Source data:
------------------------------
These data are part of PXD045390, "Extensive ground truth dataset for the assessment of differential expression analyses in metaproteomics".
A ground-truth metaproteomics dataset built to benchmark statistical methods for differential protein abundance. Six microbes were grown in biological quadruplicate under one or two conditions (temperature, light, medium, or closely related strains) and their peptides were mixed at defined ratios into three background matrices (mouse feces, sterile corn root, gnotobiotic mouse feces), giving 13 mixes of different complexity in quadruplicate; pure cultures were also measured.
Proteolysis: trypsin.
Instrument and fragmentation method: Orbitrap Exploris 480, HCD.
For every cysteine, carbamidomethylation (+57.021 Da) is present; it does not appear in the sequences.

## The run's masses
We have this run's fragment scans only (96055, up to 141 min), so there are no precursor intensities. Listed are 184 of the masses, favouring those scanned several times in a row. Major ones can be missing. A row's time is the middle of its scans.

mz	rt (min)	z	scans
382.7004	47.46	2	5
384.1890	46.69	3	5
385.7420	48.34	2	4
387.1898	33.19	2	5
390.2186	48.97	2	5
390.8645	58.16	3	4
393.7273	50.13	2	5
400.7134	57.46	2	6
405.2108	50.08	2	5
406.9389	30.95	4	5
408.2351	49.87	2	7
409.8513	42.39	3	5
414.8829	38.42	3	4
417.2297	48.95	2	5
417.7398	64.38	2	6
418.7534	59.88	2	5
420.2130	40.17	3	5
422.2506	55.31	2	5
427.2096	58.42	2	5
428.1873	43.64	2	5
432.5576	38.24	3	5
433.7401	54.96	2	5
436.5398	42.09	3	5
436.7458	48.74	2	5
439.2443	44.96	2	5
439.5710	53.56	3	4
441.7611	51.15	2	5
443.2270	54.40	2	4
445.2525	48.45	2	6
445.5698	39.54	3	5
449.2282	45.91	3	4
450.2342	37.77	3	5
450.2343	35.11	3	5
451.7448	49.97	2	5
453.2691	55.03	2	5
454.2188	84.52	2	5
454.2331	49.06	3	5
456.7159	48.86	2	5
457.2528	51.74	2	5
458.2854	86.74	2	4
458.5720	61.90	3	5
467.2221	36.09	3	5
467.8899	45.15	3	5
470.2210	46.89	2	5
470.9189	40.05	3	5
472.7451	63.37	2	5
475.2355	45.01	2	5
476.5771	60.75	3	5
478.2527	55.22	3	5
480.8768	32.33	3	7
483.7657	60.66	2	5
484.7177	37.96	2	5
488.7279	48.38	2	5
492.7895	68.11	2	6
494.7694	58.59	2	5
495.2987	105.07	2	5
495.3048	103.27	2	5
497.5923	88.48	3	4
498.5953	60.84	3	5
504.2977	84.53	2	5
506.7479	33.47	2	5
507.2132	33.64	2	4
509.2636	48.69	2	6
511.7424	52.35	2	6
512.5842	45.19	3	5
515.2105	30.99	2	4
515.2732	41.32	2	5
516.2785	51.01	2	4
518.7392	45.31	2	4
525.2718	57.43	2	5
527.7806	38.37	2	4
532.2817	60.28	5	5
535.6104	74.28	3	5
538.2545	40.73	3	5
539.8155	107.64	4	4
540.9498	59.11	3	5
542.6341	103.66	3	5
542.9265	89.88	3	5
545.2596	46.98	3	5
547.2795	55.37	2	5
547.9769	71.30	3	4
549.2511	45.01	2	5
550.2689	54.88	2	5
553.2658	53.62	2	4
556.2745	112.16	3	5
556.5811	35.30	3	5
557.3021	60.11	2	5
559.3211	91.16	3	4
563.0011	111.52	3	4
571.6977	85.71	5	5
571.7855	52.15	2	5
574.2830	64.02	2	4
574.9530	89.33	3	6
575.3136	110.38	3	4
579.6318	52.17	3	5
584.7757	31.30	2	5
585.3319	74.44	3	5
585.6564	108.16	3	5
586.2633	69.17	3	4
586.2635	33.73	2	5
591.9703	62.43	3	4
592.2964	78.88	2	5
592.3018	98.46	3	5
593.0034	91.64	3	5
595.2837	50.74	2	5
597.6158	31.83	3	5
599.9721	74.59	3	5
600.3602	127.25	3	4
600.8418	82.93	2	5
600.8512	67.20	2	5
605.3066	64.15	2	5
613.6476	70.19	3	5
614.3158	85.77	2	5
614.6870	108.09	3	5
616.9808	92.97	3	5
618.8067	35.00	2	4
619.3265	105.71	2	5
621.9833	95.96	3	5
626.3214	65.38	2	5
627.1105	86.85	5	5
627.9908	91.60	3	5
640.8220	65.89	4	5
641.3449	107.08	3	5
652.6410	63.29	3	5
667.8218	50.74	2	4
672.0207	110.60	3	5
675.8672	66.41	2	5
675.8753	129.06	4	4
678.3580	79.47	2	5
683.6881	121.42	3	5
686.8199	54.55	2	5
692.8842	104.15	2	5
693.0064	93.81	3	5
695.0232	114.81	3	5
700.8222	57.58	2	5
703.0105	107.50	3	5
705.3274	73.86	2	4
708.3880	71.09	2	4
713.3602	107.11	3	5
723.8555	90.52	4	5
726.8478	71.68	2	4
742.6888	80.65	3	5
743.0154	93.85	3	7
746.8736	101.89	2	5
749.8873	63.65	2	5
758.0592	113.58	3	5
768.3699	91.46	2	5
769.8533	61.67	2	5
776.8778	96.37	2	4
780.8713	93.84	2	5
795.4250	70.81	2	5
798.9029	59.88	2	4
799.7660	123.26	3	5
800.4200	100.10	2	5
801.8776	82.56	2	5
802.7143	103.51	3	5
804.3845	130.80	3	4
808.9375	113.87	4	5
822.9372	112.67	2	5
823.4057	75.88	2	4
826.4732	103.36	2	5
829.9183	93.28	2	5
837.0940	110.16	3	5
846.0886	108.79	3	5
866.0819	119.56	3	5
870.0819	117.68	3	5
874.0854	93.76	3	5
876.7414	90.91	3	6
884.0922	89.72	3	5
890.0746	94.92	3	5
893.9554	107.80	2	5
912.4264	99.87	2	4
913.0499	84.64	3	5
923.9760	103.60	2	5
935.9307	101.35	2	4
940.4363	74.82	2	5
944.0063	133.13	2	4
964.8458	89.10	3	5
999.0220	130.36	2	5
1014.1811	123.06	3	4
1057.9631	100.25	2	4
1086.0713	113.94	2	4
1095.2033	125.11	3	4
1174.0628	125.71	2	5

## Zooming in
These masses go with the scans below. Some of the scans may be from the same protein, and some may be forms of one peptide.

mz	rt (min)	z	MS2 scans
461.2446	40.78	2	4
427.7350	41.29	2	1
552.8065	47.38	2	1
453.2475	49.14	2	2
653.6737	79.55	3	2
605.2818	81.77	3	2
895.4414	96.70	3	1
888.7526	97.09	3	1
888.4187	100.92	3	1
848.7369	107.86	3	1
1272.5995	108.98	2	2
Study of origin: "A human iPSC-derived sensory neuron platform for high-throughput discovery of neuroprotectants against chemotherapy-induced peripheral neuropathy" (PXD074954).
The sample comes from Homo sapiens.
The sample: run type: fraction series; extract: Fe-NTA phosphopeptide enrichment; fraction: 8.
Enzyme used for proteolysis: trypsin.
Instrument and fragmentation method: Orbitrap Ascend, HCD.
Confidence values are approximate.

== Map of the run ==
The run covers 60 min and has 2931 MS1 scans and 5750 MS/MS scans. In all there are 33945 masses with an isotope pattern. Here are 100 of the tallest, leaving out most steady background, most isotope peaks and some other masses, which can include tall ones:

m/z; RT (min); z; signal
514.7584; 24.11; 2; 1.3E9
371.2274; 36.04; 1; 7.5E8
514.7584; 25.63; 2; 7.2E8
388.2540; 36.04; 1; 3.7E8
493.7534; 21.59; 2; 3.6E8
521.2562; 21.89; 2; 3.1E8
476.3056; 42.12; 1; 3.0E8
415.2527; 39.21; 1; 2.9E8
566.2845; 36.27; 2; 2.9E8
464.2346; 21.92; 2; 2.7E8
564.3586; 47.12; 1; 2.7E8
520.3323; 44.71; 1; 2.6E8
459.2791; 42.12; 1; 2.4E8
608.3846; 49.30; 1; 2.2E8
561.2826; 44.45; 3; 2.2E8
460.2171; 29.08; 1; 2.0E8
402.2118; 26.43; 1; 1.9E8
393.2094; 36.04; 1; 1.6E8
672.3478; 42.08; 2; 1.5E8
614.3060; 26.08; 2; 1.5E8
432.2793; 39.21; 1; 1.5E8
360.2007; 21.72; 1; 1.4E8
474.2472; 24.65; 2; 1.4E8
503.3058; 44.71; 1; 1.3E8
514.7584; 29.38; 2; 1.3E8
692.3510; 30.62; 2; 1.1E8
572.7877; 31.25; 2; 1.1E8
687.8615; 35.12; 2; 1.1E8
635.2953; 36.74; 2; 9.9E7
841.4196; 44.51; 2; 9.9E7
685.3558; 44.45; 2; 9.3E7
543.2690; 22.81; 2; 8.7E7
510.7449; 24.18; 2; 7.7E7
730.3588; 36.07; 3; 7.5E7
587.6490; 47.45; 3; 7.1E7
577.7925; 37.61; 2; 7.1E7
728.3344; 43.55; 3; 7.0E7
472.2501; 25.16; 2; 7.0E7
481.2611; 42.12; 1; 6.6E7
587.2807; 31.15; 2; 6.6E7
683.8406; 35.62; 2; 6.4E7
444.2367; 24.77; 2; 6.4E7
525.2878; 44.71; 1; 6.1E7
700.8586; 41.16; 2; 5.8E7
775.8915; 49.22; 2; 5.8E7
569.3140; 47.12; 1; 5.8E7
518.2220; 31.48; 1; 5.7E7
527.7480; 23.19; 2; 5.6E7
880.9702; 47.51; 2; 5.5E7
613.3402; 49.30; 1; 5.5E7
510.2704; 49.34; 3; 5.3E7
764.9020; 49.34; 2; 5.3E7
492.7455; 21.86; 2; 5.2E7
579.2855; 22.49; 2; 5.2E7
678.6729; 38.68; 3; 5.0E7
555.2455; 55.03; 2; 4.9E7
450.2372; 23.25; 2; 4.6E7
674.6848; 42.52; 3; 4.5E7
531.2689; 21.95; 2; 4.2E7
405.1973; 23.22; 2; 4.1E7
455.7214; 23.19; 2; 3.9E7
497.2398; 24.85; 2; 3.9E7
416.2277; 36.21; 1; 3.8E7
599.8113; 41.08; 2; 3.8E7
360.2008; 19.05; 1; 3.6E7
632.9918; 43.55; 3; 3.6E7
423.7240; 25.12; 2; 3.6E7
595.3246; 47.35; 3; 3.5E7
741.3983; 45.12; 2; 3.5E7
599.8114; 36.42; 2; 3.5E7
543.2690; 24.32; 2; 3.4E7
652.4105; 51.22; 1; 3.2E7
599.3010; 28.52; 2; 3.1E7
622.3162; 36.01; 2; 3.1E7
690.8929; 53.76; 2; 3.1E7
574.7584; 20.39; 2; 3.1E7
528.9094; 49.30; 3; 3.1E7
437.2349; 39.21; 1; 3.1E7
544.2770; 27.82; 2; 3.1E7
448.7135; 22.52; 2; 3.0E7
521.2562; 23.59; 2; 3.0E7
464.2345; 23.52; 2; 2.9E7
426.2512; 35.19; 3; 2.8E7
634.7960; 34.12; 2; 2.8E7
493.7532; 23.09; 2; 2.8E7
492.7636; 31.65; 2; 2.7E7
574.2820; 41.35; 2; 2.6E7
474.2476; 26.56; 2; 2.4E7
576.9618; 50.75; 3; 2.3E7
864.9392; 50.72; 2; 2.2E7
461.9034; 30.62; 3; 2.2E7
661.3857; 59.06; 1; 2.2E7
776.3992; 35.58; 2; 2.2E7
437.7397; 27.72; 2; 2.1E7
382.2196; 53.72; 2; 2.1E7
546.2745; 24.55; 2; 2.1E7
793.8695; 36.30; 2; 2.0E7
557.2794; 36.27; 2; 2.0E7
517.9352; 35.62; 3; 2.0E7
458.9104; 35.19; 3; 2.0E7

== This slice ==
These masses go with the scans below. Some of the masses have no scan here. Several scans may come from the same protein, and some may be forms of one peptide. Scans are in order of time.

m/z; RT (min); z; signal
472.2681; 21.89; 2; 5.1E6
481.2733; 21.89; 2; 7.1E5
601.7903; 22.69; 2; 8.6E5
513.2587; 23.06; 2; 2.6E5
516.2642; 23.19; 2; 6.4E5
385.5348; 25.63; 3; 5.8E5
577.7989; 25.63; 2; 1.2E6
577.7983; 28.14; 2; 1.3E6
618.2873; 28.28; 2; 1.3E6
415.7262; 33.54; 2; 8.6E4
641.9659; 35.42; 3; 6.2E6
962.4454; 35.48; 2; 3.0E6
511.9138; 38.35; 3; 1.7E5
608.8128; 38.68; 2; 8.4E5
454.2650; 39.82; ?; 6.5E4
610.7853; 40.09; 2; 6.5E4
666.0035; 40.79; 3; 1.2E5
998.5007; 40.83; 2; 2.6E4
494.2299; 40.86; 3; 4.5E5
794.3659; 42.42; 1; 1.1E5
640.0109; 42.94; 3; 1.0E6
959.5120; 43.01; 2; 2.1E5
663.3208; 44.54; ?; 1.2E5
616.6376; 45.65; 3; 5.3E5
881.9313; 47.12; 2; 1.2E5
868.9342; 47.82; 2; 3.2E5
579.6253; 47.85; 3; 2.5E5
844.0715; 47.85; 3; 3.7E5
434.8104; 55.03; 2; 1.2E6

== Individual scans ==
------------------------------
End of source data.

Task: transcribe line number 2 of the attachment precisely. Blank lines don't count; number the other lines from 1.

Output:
A ground-truth metaproteomics dataset built to benchmark statistical methods for differential protein abundance. Six microbes were grown in biological quadruplicate under one or two conditions (temperature, light, medium, or closely related strains) and their peptides were mixed at defined ratios into three background matrices (mouse feces, sterile corn root, gnotobiotic mouse feces), giving 13 mixes of different complexity in quadruplicate; pure cultures were also measured.